Poison prevention month: how to keep your family safe
Bleach and alcohol are dangerous chemicals
Cleaners and medication can be harmful if ingested.
EMS, Steve Abel
ALBANY, GA (WALB) -
A child's safety is a priority for many parents and we do what we can to ensure it. However, sometimes it can be small careless mistakes we make that can put our child in danger, such as leaving a bottle of medicine out or not locking up your cleaning supplies.
According to poisonprevention.org 90% of accidental poisoning occur at home and the majority of them involve kids under the age of 6. Dougherty County EMS supervisor Steve Abel says he sees it often, most commonly with medicine but also in situations related to house-hold products such laundry detergent, dish washing soap or floor cleaners.
Abel recommends to avoid reusing soda bottles to hold cleaning products because the label or even the look of the container can confuse kids causing them to drink out of them getting sick.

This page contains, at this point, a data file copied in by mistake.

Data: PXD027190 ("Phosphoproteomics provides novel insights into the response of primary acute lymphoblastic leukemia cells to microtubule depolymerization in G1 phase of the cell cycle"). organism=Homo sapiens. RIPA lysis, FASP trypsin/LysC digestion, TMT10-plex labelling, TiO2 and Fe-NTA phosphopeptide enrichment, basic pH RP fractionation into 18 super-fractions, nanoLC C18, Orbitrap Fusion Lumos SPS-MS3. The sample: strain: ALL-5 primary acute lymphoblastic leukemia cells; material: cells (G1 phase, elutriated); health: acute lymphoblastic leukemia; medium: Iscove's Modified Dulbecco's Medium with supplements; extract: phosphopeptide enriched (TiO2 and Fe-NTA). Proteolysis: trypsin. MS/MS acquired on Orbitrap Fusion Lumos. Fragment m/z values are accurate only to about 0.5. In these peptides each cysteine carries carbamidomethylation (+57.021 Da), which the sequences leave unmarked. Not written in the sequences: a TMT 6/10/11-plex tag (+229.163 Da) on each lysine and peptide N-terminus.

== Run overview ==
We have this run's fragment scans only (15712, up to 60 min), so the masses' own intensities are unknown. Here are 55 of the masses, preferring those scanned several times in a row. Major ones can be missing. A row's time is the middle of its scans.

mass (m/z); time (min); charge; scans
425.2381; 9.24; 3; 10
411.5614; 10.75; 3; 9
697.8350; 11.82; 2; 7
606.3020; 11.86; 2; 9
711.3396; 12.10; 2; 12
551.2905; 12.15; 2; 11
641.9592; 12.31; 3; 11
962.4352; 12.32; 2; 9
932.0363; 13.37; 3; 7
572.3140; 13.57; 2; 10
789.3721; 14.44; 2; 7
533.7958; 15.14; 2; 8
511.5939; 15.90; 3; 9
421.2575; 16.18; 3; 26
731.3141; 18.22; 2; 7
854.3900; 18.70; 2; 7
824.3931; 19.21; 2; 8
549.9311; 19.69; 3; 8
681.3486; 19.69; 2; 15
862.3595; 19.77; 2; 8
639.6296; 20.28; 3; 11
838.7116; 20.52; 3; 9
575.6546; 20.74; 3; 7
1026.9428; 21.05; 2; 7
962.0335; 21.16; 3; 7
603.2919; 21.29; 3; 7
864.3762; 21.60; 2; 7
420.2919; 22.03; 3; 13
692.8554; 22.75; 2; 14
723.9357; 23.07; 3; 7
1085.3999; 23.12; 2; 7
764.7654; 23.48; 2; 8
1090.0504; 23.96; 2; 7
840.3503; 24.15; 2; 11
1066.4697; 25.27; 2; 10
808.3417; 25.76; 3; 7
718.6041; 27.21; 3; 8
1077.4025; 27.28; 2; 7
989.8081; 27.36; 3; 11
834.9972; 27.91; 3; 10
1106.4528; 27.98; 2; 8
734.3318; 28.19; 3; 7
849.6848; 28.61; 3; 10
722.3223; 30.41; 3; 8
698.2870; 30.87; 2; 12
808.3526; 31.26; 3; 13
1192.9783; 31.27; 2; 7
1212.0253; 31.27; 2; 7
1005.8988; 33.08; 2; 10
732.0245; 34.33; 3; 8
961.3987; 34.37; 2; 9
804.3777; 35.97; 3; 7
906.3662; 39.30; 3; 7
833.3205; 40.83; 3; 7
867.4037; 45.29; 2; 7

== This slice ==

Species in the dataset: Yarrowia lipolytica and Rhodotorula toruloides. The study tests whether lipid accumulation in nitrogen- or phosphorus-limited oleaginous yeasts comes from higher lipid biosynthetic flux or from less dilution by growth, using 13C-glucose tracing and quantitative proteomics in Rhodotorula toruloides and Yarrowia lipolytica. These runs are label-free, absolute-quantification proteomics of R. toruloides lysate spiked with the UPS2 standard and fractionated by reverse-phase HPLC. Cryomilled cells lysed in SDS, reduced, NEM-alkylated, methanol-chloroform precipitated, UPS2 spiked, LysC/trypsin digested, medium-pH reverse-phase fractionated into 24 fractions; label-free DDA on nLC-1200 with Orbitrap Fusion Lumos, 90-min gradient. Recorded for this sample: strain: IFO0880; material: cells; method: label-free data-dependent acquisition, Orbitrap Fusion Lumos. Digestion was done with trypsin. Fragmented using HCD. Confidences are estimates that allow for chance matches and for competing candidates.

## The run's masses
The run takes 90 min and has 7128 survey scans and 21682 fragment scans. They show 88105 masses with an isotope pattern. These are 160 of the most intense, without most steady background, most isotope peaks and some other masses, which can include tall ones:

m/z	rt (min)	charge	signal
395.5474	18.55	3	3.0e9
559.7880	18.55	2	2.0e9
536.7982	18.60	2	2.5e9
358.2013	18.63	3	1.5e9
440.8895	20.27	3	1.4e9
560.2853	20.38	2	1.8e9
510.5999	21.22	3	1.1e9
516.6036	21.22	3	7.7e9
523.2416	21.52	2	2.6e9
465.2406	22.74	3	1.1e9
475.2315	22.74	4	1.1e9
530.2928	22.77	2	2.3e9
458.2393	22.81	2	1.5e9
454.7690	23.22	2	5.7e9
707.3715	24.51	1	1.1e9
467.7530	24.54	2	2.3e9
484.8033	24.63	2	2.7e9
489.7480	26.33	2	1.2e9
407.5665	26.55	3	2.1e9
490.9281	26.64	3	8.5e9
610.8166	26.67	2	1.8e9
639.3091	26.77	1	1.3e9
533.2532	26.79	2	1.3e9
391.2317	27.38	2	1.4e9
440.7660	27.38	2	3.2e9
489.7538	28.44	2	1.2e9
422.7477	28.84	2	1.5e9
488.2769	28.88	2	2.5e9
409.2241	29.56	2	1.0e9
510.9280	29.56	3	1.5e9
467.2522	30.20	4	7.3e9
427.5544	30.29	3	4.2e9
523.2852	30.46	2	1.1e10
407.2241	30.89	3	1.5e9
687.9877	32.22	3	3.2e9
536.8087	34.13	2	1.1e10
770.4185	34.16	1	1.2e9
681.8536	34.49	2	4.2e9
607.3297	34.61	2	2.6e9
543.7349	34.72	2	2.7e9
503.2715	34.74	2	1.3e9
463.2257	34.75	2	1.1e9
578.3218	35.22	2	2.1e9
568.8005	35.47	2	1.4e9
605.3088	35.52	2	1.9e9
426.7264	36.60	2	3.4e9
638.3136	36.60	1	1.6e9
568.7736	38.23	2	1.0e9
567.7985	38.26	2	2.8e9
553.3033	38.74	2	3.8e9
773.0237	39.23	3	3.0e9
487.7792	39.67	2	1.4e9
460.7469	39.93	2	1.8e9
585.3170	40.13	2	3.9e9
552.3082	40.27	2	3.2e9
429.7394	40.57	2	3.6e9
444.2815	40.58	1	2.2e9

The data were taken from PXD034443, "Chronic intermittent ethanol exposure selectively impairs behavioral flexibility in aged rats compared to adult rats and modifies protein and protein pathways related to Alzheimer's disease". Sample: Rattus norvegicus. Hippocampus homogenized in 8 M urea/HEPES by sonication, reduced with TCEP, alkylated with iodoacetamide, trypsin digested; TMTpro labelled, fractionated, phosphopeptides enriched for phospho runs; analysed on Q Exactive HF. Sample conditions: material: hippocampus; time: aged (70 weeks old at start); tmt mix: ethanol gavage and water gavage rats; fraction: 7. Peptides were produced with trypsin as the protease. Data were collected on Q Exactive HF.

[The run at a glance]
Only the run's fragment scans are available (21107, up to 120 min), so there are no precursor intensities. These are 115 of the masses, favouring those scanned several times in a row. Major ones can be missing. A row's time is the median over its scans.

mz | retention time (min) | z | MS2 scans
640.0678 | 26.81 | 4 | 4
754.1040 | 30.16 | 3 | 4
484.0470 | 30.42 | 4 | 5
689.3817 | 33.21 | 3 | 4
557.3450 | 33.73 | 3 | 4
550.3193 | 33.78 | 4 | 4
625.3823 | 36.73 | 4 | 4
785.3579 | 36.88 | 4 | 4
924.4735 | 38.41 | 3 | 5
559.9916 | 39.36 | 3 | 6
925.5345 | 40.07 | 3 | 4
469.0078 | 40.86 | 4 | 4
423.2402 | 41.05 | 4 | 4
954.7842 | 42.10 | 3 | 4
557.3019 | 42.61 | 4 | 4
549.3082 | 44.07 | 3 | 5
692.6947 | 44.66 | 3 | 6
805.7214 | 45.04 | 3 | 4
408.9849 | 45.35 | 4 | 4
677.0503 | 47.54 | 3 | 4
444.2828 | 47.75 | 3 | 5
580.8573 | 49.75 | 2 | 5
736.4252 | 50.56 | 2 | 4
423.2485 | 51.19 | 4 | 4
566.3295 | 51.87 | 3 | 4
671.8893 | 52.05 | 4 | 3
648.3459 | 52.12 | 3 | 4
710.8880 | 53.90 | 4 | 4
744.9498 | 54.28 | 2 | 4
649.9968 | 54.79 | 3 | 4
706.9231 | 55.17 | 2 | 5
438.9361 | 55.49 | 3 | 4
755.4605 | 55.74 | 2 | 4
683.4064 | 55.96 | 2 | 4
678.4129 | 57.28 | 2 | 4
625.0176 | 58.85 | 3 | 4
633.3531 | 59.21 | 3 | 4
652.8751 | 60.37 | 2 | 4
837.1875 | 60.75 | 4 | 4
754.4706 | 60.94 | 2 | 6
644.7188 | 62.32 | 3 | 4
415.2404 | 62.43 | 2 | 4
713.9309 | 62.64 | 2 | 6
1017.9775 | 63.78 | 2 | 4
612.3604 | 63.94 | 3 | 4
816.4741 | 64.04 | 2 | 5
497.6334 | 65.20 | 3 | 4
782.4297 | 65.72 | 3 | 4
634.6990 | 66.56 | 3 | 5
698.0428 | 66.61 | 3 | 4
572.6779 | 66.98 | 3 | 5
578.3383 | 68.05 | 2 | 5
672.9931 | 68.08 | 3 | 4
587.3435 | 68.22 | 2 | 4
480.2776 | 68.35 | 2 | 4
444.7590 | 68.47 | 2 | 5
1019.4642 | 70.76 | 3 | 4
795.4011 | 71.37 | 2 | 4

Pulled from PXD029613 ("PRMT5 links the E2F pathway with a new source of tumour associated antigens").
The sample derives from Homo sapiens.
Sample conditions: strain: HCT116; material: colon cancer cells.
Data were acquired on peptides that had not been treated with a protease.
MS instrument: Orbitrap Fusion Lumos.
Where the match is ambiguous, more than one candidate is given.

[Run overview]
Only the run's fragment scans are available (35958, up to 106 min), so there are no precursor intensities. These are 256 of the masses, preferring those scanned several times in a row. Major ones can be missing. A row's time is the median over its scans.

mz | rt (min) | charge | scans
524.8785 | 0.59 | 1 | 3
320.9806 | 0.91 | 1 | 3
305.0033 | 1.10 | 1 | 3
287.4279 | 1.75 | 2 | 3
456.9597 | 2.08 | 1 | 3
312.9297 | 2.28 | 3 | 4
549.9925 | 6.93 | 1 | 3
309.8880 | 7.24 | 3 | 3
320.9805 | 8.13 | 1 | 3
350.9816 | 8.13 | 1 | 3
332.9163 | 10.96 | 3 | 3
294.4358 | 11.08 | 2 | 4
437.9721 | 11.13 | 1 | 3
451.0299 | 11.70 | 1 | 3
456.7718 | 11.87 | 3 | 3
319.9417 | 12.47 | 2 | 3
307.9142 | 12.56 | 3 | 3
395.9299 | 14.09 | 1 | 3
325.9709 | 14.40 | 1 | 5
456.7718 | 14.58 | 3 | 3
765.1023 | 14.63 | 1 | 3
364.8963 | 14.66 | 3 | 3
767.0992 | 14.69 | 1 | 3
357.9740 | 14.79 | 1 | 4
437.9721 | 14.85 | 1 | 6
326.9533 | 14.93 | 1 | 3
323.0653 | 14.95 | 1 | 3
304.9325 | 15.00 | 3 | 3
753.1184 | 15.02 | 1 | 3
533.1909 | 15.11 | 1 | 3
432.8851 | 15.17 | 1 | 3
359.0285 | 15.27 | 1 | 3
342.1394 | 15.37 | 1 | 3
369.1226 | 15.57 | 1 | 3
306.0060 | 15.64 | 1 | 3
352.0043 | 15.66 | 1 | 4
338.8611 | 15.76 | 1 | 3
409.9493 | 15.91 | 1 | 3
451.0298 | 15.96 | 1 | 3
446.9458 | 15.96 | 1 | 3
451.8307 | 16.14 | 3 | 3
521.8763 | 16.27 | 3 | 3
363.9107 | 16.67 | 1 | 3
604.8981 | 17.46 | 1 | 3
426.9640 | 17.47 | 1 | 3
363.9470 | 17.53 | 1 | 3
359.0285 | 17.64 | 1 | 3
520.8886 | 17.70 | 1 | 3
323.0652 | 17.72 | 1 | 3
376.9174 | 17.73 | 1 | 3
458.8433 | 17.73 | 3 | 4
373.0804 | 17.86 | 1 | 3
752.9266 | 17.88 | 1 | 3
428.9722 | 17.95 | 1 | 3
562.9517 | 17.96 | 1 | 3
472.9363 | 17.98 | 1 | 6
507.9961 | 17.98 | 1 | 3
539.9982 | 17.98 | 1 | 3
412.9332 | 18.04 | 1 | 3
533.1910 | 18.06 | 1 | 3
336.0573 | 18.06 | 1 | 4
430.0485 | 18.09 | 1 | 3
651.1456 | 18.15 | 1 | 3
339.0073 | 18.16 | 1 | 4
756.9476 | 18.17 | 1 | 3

"Most recently we had on my shift is a child who ingested some Clorox and I mean you can just smell it on the child, and you know its the parents responsibility to keep an eye on these kids," Abel said.
Some things to remember if you believe your child has been poisoned is to remain calm. You will have to relay information to the poison control center or emergency responders and need to be focused to give out the child's age, weight, information on any health conditions they may have, know the substance, how the child was contacted with the chemical, when it happened and if they have vomited.
It's important to keep notes of the incident as well as having emergency numbers handy.
Poison Control Center contact number: 1-800-222-1222